CS 6535: Engineering Reliable Software

Spring 2019



The story. Software bugs have been compared to death and taxes: they seem unavoidable. While some contest that statement, much of the software development cycle today is spent on finding (and getting rid of) bugs in programs — in large projects sometimes more than 50% of the time. Research and industry have come up with a wild variety of techniques to help engineers identify flaws in their software. Every programmer in industry must be aware of, and be able to use, at least some of these techniques in his or her career.

The course. In this course you will learn about a broad set of software reliability methods used in industry, ranging from human-centered code analysis methods, to systematic program testing, and high-precision formal software analysis approaches. As a side effect, you will also become a better programmer: chances are that programming bugs you discover during exercises in this course (in your own code or someone else's) result from mistakes you will never make in the future to begin with.

Software bug

Synopsis


Course topics

  1. Property specifications: how to state precisely what your program is supposed to do, using formal English or property specification languages. Formal property specifications serve two purposes: (i) they force you to be precise about the intended purpose and properties of the program (for your benefit, and that of others), and (ii) they allow automated techniques to test or otherwise analyze your program as to whether it meets those properties. “Writing specs” is a critical skill of software designers.

  2. Trial-based approaches to software reliability: Program testing is the most widely used form of vetting a program's reliability. Historically ad-hoc, large-scale program testing today is a very systematic activity. We will study it

  3. Symbolic code analysis: treating programs as mathematical formulas. This powerful paradigm, going back to landmark work from the 1970s, encodes a program's execution as a set of constraints over the program variables at any point in time. Such an encoding gives you access to modern constraint solver technology (which didn't exist in the 1970s in comparable form) and is extremely instrumental in various software reliability techniques, from test case generation to formal program verification.

  4. Formal approaches to software reliability: such approaches emphasize the fact that program source code has (mostly) well-defined semantics and can thus be analyzed with mathematical and logical techniques. We will study the most widely used such technique: model checking, a method to systematically search programs for bugs, in a way that can either expose them, or in fact guarantee their absence.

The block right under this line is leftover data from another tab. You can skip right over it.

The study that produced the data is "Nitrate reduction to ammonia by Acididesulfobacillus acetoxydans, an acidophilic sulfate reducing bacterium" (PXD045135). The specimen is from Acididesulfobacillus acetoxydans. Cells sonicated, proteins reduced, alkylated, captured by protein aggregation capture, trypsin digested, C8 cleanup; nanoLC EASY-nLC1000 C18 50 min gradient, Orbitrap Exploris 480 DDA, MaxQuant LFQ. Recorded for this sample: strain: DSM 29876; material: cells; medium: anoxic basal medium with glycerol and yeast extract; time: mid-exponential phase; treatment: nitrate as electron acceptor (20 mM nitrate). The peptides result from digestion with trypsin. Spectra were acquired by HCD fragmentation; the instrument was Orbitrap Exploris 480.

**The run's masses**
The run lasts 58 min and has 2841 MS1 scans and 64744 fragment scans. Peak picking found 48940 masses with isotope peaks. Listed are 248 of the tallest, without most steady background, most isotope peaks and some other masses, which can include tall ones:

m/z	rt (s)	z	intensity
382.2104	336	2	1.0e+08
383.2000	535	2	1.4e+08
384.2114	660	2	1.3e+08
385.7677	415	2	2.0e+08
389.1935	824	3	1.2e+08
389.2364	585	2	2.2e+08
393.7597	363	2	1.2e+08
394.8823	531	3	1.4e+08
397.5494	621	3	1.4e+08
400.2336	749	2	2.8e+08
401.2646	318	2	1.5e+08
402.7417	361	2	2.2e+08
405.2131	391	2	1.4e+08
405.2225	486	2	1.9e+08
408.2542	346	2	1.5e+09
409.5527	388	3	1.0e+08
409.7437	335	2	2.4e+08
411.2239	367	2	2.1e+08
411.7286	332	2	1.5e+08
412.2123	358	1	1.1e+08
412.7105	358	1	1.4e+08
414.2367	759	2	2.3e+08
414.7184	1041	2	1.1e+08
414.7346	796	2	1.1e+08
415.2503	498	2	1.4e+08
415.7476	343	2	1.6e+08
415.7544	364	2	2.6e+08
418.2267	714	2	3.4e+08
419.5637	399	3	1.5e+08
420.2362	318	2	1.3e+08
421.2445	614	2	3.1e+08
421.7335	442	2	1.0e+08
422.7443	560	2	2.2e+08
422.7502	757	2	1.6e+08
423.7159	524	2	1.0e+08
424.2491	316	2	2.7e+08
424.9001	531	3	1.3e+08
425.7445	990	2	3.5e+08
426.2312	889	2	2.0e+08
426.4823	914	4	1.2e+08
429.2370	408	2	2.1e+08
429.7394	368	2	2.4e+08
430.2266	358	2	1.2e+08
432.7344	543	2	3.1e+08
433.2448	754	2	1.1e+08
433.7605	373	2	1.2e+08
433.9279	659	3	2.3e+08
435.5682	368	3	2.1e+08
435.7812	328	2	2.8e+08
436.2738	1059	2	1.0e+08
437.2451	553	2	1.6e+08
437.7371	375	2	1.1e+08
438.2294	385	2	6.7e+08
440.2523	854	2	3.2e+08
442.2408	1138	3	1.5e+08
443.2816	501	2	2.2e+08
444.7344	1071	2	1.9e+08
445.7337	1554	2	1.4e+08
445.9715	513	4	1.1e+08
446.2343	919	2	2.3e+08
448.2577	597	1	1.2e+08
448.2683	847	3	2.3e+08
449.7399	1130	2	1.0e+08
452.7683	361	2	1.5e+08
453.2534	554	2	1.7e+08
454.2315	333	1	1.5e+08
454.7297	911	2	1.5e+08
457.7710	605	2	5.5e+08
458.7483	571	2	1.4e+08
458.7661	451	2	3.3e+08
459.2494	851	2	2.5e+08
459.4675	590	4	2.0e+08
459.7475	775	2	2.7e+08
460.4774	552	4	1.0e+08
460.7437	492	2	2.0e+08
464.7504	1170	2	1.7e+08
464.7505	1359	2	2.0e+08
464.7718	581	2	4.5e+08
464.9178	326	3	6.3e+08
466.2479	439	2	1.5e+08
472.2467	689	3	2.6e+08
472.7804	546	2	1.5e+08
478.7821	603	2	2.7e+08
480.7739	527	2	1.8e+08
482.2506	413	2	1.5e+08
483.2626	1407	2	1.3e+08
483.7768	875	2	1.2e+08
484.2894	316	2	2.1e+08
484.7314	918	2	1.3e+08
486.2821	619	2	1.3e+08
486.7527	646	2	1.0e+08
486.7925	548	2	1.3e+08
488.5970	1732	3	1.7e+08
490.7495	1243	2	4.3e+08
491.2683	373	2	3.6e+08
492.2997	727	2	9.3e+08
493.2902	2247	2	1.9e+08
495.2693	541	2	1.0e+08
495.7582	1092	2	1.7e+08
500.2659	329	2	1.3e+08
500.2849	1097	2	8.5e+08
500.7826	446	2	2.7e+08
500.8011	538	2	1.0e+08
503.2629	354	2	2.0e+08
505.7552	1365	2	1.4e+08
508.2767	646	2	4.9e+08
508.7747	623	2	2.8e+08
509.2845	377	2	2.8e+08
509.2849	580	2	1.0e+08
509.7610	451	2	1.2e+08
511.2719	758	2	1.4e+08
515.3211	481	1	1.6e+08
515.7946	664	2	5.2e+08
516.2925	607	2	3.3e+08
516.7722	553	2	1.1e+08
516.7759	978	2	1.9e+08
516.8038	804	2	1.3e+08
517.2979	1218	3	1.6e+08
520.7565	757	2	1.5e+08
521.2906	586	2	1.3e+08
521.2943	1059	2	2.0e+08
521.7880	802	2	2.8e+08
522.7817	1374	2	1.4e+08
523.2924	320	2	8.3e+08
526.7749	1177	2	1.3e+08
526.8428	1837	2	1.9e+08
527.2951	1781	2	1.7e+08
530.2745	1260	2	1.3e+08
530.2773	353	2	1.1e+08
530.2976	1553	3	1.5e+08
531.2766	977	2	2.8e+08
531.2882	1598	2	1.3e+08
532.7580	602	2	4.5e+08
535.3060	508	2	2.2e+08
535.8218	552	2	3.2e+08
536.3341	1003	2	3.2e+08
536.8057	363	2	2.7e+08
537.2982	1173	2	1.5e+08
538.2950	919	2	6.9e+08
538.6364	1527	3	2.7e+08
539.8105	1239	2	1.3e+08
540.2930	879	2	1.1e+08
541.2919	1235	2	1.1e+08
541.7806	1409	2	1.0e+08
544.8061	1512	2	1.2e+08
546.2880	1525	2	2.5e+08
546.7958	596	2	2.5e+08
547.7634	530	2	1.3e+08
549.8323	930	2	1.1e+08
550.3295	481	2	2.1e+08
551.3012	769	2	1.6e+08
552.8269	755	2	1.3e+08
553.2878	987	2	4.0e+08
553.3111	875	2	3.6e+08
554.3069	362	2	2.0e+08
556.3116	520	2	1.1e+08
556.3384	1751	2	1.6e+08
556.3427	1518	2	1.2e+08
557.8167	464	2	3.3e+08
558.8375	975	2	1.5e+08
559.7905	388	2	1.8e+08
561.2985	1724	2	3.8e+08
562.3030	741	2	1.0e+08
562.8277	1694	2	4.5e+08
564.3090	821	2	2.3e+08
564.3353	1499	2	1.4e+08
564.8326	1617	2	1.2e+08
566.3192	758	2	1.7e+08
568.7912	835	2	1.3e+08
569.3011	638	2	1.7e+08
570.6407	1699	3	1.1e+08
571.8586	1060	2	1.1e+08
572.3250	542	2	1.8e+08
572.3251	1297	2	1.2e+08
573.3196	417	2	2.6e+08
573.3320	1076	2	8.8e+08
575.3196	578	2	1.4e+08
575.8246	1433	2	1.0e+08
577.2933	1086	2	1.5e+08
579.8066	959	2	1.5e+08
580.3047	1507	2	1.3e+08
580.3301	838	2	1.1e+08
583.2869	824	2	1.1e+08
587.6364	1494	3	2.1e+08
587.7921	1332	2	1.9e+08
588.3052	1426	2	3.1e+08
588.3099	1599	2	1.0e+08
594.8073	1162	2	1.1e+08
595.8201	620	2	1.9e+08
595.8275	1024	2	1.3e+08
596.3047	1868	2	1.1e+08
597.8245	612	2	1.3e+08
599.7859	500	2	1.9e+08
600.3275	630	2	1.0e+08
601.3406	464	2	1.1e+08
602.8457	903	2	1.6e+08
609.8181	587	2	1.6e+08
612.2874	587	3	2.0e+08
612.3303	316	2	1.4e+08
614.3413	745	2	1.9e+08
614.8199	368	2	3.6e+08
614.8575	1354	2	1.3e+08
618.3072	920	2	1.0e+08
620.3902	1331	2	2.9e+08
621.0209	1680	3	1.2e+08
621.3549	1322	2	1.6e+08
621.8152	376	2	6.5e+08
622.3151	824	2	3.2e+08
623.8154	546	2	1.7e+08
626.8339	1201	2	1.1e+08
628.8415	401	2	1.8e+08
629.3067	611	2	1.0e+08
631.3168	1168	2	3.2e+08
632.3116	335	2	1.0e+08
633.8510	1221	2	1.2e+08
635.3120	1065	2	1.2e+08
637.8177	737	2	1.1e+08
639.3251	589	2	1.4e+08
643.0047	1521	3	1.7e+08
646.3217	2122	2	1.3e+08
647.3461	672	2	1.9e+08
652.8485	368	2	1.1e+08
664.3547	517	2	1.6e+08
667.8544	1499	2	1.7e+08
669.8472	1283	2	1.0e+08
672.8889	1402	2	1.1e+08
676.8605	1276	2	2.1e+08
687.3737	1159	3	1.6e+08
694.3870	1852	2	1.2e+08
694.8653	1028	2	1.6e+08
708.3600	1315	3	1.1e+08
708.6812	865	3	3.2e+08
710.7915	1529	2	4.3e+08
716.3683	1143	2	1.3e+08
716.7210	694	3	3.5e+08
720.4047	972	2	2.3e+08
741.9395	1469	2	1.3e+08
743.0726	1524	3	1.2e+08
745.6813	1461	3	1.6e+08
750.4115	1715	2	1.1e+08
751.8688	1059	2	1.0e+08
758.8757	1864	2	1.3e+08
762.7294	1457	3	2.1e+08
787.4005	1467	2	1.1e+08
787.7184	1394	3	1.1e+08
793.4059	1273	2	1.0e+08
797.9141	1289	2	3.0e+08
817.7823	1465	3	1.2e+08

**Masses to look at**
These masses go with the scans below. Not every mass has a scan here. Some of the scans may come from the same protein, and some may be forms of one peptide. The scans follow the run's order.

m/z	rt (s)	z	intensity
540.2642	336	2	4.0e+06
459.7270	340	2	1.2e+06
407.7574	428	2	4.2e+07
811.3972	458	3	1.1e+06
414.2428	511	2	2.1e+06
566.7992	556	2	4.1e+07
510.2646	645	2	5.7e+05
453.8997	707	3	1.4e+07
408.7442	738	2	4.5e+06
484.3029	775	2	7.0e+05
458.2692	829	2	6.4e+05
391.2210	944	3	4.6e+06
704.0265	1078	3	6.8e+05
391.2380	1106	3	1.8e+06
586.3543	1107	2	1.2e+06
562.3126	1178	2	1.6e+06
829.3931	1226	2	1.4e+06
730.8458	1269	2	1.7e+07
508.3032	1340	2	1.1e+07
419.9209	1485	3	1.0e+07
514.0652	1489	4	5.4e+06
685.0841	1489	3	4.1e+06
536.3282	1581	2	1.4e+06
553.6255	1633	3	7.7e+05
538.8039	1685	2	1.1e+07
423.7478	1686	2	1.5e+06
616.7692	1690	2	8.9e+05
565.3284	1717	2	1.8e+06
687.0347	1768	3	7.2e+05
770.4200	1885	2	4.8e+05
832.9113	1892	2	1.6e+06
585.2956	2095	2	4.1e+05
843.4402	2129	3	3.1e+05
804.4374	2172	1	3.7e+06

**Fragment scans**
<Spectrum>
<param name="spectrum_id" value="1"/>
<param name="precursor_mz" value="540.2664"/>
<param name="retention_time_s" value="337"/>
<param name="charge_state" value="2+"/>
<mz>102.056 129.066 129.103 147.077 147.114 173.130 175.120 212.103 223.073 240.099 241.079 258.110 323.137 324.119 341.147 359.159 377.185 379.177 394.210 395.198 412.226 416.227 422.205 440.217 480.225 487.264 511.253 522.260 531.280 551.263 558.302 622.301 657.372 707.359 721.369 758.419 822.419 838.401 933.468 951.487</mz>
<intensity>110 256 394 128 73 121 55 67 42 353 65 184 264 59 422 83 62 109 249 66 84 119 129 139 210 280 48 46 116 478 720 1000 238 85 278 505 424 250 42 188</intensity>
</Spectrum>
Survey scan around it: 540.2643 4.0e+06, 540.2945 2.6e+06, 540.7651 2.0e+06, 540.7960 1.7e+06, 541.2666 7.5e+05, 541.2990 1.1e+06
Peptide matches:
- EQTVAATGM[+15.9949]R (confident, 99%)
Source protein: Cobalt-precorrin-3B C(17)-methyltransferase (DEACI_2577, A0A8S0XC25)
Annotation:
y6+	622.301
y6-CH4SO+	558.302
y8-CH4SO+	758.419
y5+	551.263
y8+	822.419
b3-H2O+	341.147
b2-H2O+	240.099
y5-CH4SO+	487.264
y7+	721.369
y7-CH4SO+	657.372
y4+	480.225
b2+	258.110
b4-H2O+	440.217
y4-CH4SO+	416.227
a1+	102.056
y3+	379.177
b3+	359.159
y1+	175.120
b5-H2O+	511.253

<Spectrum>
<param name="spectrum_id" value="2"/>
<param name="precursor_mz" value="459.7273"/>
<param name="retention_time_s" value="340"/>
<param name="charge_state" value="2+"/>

5. Other techniques: (if time permits) code monitoring and runtime analysis; theorem proving
We will study these topics hands-on, using tools and languages that you have already seen in your prior CS education, or will see in your professional career as a software programmer. Candidates for such tools include ScalaTest, the Java Pathfinder, the KLEE symbolic execution engine, the ACL2s programming environment, the CBMC model checker, and many more.

Methodology

Lecture time will be spent on highly-interactive instructor presentations, discussions, practical exercises, and presentations by students. Outside the lecture, there will be homework exercises (some shallow, some deeper) to bring across the techniques, and a more comprehensive course project that should span several aspects of the course, or go into depth on one of them. Projects are chosen in negotiation with the instructor.

Prerequisites

I. Formal prerequisites: The course is intended for upper-division undergraduates and Master-level students. Details:
  1. Undergraduates: you should be a Junior or Senior. You will be able to benefit from this course most if you have had exposure to programming in some imperative language such as Java or C++ and are curious about the power of automated reasoning (i.e., not using pencil and paper) for such languages (rather than the teaching languages used in Fundies I or Logic and Computation). Examples of supporting courses you might have taken include Programming Languages (CS 4400) and Software Development (CS 4500). An example of a related course is Computer-Aided Reasoning (CS 4820). In comparison to CS 4820, this course will discuss reliability broadly (covering systematic software testing as well as formal techniques), emphasize imperative languages as used in industry, and emphasize model checking systems rather than theorem provers.

  2. MS students: you can take this course at any stage of your degree program, but it will be most beneficial after you have taken CS 5010 "Programming Design Paradigms". CS 6535 is not about program design, but about program investigation, in the broadest sense of the word. If you are planning to work in serious software development jobs (or you already do), techniques learned in this course will be a plus and make you stand out among fellow job applicants.

II. Content prerequisites: (listed roughly in order of decreasing significance) You should also not be afraid of basic (e.g. propositional) logic, and of basic algorithmic concepts such as graph search.

Course components and grading

Your final grade will depend on the following contributions to the class:

Textbooks

All material required in class will be presented during lecture discussions, so we will not require any textbook. Here some recommended books for your own perusal. Some of the course material will be taken from these books, others will not. We will discuss these books on the first class day.